The mediæval Duchy of Saxony was a late Early Middle Ages "Carolingian stem duchy" covering the greater part of Northern Germany. It covered the area of the modern German states of Bremen, Hamburg, Lower Saxony, North Rhine-Westphalia, and Saxony-Anhalt and most of Schleswig-Holstein. Duke Henry the Lion occupied the area of Mecklenburg-Vorpommern.
Schwäbisch Hall (or Hall for short) is a town in the German state of Baden-Württemberg; it is the capital of the district of Schwäbisch Hall. The town is located in the valley of the river Kocher in the north-eastern part of Baden-Württemberg. Today, about 36,000 people live in Hall.
Oldenburg is a historical state in today's Germany named for its capital, Oldenburg. Oldenburg existed from 1180 until 1918 as a county, duchy and grand duchy. It was located near the mouth of the River Weser. Its ruling family was the House of Oldenburg, which also acquired Denmark and Russia.
St. Gallen is the capital of the canton of St. Gallen in Switzerland. It evolved from the hermitage of Saint Gall, founded in the 7th century. Today, it is a large urban agglomeration (with around 160,000 inhabitants) and represents the center of eastern Switzerland. The town mainly relies on services for its economic base. The main tourist attraction is the Abbey of St. Gall, a UNESCO World Heritage Site. Its renowned library contains books which date to the 9th century.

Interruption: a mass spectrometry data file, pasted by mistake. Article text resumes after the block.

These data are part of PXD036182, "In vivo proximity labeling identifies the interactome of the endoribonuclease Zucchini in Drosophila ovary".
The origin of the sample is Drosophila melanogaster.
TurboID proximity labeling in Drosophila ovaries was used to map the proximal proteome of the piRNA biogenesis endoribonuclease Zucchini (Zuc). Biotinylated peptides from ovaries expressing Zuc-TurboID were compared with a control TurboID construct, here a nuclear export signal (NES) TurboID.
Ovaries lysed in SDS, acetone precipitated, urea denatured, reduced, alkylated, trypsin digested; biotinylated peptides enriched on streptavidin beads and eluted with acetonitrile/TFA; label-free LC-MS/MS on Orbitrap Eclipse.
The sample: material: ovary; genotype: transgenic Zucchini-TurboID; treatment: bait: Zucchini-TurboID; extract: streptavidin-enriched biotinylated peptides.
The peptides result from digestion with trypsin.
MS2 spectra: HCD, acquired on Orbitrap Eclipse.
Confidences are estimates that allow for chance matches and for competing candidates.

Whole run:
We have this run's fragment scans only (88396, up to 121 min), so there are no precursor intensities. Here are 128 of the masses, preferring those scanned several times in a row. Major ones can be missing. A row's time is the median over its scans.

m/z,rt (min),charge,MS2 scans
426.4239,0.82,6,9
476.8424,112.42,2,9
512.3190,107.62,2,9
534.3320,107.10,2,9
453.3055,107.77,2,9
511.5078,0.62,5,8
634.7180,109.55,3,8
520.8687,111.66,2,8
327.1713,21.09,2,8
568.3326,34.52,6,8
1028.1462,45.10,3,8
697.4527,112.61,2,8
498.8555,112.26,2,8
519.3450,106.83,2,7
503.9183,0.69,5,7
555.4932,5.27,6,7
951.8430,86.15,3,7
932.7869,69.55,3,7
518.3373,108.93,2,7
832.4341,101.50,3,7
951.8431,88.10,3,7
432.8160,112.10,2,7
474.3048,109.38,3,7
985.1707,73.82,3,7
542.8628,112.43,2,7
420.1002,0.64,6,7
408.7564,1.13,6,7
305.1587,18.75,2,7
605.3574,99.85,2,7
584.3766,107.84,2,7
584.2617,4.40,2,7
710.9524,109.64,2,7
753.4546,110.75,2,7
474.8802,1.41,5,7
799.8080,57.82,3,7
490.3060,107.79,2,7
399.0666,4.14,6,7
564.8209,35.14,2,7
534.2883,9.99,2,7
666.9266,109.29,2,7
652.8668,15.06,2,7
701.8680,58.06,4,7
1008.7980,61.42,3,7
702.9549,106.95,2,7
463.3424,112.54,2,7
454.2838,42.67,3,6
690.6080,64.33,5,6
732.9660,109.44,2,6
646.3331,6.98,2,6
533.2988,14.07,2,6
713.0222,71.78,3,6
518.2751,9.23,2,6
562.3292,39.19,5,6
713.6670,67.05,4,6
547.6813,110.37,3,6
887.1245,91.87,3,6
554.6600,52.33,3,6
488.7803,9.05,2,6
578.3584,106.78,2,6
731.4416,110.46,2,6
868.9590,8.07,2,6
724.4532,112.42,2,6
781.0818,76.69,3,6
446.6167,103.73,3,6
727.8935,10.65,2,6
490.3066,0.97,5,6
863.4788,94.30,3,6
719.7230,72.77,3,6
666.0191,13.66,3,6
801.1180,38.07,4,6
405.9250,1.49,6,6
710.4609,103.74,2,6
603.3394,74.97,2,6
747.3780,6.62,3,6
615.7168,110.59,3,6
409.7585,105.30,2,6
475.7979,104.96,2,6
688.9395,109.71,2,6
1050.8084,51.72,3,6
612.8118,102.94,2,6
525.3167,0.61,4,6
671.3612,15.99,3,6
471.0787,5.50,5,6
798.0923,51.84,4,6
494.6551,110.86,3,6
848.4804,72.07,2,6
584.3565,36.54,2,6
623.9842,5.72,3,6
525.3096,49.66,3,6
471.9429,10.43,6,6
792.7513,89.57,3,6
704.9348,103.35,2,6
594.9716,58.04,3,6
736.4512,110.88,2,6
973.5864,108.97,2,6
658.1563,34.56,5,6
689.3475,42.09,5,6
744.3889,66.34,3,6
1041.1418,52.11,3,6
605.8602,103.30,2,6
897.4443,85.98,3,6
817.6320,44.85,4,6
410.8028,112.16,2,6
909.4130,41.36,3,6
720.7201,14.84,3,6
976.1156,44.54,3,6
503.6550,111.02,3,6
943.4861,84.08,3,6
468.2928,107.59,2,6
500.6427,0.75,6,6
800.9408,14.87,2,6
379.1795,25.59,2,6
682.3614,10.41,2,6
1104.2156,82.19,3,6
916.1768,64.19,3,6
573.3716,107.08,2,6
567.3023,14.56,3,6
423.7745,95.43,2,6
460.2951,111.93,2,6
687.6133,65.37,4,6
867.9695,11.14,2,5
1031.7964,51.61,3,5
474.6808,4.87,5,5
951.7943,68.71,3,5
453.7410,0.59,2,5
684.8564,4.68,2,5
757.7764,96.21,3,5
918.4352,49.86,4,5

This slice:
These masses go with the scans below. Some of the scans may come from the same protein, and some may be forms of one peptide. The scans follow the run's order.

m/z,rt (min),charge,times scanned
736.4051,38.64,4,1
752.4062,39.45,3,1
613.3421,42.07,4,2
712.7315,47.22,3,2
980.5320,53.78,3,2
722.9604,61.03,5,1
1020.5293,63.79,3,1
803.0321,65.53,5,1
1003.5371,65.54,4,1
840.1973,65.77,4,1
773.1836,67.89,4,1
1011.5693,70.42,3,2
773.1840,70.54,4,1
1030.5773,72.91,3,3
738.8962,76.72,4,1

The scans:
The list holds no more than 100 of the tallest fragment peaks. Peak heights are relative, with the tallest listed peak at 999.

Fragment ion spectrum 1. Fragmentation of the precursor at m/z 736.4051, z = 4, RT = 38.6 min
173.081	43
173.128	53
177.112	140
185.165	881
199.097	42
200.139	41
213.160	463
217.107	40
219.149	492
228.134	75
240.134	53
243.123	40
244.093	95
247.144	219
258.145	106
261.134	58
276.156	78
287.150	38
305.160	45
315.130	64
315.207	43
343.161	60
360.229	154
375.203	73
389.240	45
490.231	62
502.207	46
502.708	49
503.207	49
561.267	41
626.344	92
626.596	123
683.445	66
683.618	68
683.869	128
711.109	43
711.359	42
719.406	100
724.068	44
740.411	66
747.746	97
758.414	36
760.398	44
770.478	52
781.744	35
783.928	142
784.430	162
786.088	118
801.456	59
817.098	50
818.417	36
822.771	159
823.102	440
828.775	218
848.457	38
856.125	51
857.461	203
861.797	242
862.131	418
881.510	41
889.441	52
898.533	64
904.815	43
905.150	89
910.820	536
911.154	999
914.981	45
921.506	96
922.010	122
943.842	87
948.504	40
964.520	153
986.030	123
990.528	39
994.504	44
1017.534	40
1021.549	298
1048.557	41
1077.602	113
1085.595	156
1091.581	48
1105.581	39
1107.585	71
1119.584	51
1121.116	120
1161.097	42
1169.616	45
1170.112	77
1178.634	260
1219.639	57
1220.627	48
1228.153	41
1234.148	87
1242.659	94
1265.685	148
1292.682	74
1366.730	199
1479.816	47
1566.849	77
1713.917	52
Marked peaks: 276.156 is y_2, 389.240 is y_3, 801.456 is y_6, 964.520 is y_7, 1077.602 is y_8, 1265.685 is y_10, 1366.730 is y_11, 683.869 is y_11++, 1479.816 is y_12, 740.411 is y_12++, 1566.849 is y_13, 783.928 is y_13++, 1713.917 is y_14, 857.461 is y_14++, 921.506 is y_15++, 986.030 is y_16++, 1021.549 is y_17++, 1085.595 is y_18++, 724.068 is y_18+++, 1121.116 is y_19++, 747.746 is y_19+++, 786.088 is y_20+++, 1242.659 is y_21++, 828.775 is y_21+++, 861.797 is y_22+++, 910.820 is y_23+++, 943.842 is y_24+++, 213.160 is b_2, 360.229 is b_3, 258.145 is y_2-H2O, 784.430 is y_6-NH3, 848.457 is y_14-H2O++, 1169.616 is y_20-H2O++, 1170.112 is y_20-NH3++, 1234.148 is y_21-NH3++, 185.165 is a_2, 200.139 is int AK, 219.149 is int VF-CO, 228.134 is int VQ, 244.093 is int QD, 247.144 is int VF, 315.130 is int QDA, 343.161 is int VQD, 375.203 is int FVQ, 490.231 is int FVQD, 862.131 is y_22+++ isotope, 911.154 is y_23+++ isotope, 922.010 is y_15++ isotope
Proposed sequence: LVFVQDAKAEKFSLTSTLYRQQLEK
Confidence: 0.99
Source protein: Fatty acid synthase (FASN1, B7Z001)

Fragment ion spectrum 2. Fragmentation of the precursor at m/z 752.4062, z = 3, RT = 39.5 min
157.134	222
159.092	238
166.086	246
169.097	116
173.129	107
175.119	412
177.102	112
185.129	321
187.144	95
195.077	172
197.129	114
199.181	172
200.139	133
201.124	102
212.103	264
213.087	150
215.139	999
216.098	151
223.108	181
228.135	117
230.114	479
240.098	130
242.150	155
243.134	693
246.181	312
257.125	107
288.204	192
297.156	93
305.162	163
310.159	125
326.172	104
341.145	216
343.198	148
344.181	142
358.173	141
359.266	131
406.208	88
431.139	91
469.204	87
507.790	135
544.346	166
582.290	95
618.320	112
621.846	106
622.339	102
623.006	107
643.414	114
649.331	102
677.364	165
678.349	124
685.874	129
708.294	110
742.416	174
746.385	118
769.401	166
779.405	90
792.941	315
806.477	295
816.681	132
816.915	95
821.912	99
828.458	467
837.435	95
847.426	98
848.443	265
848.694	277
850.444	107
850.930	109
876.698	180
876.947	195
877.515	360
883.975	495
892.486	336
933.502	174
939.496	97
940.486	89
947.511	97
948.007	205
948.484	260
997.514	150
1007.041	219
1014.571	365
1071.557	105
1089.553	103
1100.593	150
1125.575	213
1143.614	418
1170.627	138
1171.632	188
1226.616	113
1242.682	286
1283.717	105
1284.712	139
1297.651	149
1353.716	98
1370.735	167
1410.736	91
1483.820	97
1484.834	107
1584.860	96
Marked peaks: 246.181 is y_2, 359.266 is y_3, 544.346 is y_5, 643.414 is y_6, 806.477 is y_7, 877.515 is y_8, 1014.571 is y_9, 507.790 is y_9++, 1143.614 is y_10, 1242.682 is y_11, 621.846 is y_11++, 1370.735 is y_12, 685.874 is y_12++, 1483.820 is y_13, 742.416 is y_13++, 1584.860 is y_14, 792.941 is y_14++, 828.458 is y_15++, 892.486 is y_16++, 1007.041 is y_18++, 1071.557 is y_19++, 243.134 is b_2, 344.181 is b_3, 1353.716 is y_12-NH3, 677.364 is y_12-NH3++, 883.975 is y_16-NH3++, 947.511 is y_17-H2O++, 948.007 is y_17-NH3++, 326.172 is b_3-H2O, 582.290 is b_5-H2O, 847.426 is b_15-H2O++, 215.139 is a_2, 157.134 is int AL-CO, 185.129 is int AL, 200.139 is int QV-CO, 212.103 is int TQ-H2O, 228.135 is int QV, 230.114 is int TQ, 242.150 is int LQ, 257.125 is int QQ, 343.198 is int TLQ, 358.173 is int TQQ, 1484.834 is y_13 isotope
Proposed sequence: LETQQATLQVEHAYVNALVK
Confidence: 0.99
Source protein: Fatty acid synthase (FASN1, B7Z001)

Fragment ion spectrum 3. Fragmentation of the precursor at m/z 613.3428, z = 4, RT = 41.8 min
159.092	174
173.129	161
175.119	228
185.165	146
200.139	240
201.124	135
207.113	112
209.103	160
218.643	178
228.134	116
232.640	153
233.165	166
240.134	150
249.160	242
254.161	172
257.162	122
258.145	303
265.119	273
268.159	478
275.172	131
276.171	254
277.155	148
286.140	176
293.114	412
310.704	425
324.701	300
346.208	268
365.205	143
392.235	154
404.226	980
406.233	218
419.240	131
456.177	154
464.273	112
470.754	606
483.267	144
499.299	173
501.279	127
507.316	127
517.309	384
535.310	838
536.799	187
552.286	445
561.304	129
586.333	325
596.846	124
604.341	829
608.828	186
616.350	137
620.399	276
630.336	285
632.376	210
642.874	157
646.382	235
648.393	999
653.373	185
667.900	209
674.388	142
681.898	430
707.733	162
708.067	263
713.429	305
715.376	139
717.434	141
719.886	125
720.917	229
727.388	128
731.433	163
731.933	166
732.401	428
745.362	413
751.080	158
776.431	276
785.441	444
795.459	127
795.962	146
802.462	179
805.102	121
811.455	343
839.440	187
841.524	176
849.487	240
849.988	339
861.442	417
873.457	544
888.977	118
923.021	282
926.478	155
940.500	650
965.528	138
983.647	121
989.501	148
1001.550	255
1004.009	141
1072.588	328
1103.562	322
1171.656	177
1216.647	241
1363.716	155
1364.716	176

Hesse-Homburg was formed into a separate landgraviate in 1622 by the landgrave of Hesse-Darmstadt to be ruled by his son, although it did not become independent of Hesse-Darmstadt until 1668. It was briefly divided into Hesse-Homburg and Hesse-Homburg-Bingenheim; but these parts were again united in 1681.
The Free County of Burgundy, was a medieval county (from 867 to 1678 AD), within the traditional province and modern French region Franche-Comté, whose very French name is still reminiscent of the unusual title of its count: Freigraf ('free count', or franc comte in French, hence the term franc comté for his feudal principality). It should not be confused with the more westerly Duchy of Burgundy (Bourgogne), a fiefdom of France since 843.
Warburg is a town in eastern North Rhine-Westphalia on the river Diemel near the three-state point shared by Hessen, Lower Saxony and North Rhine-Westphalia. It is in Höxter district and Detmold region. Warburg is the midpoint in the Warburger Börde.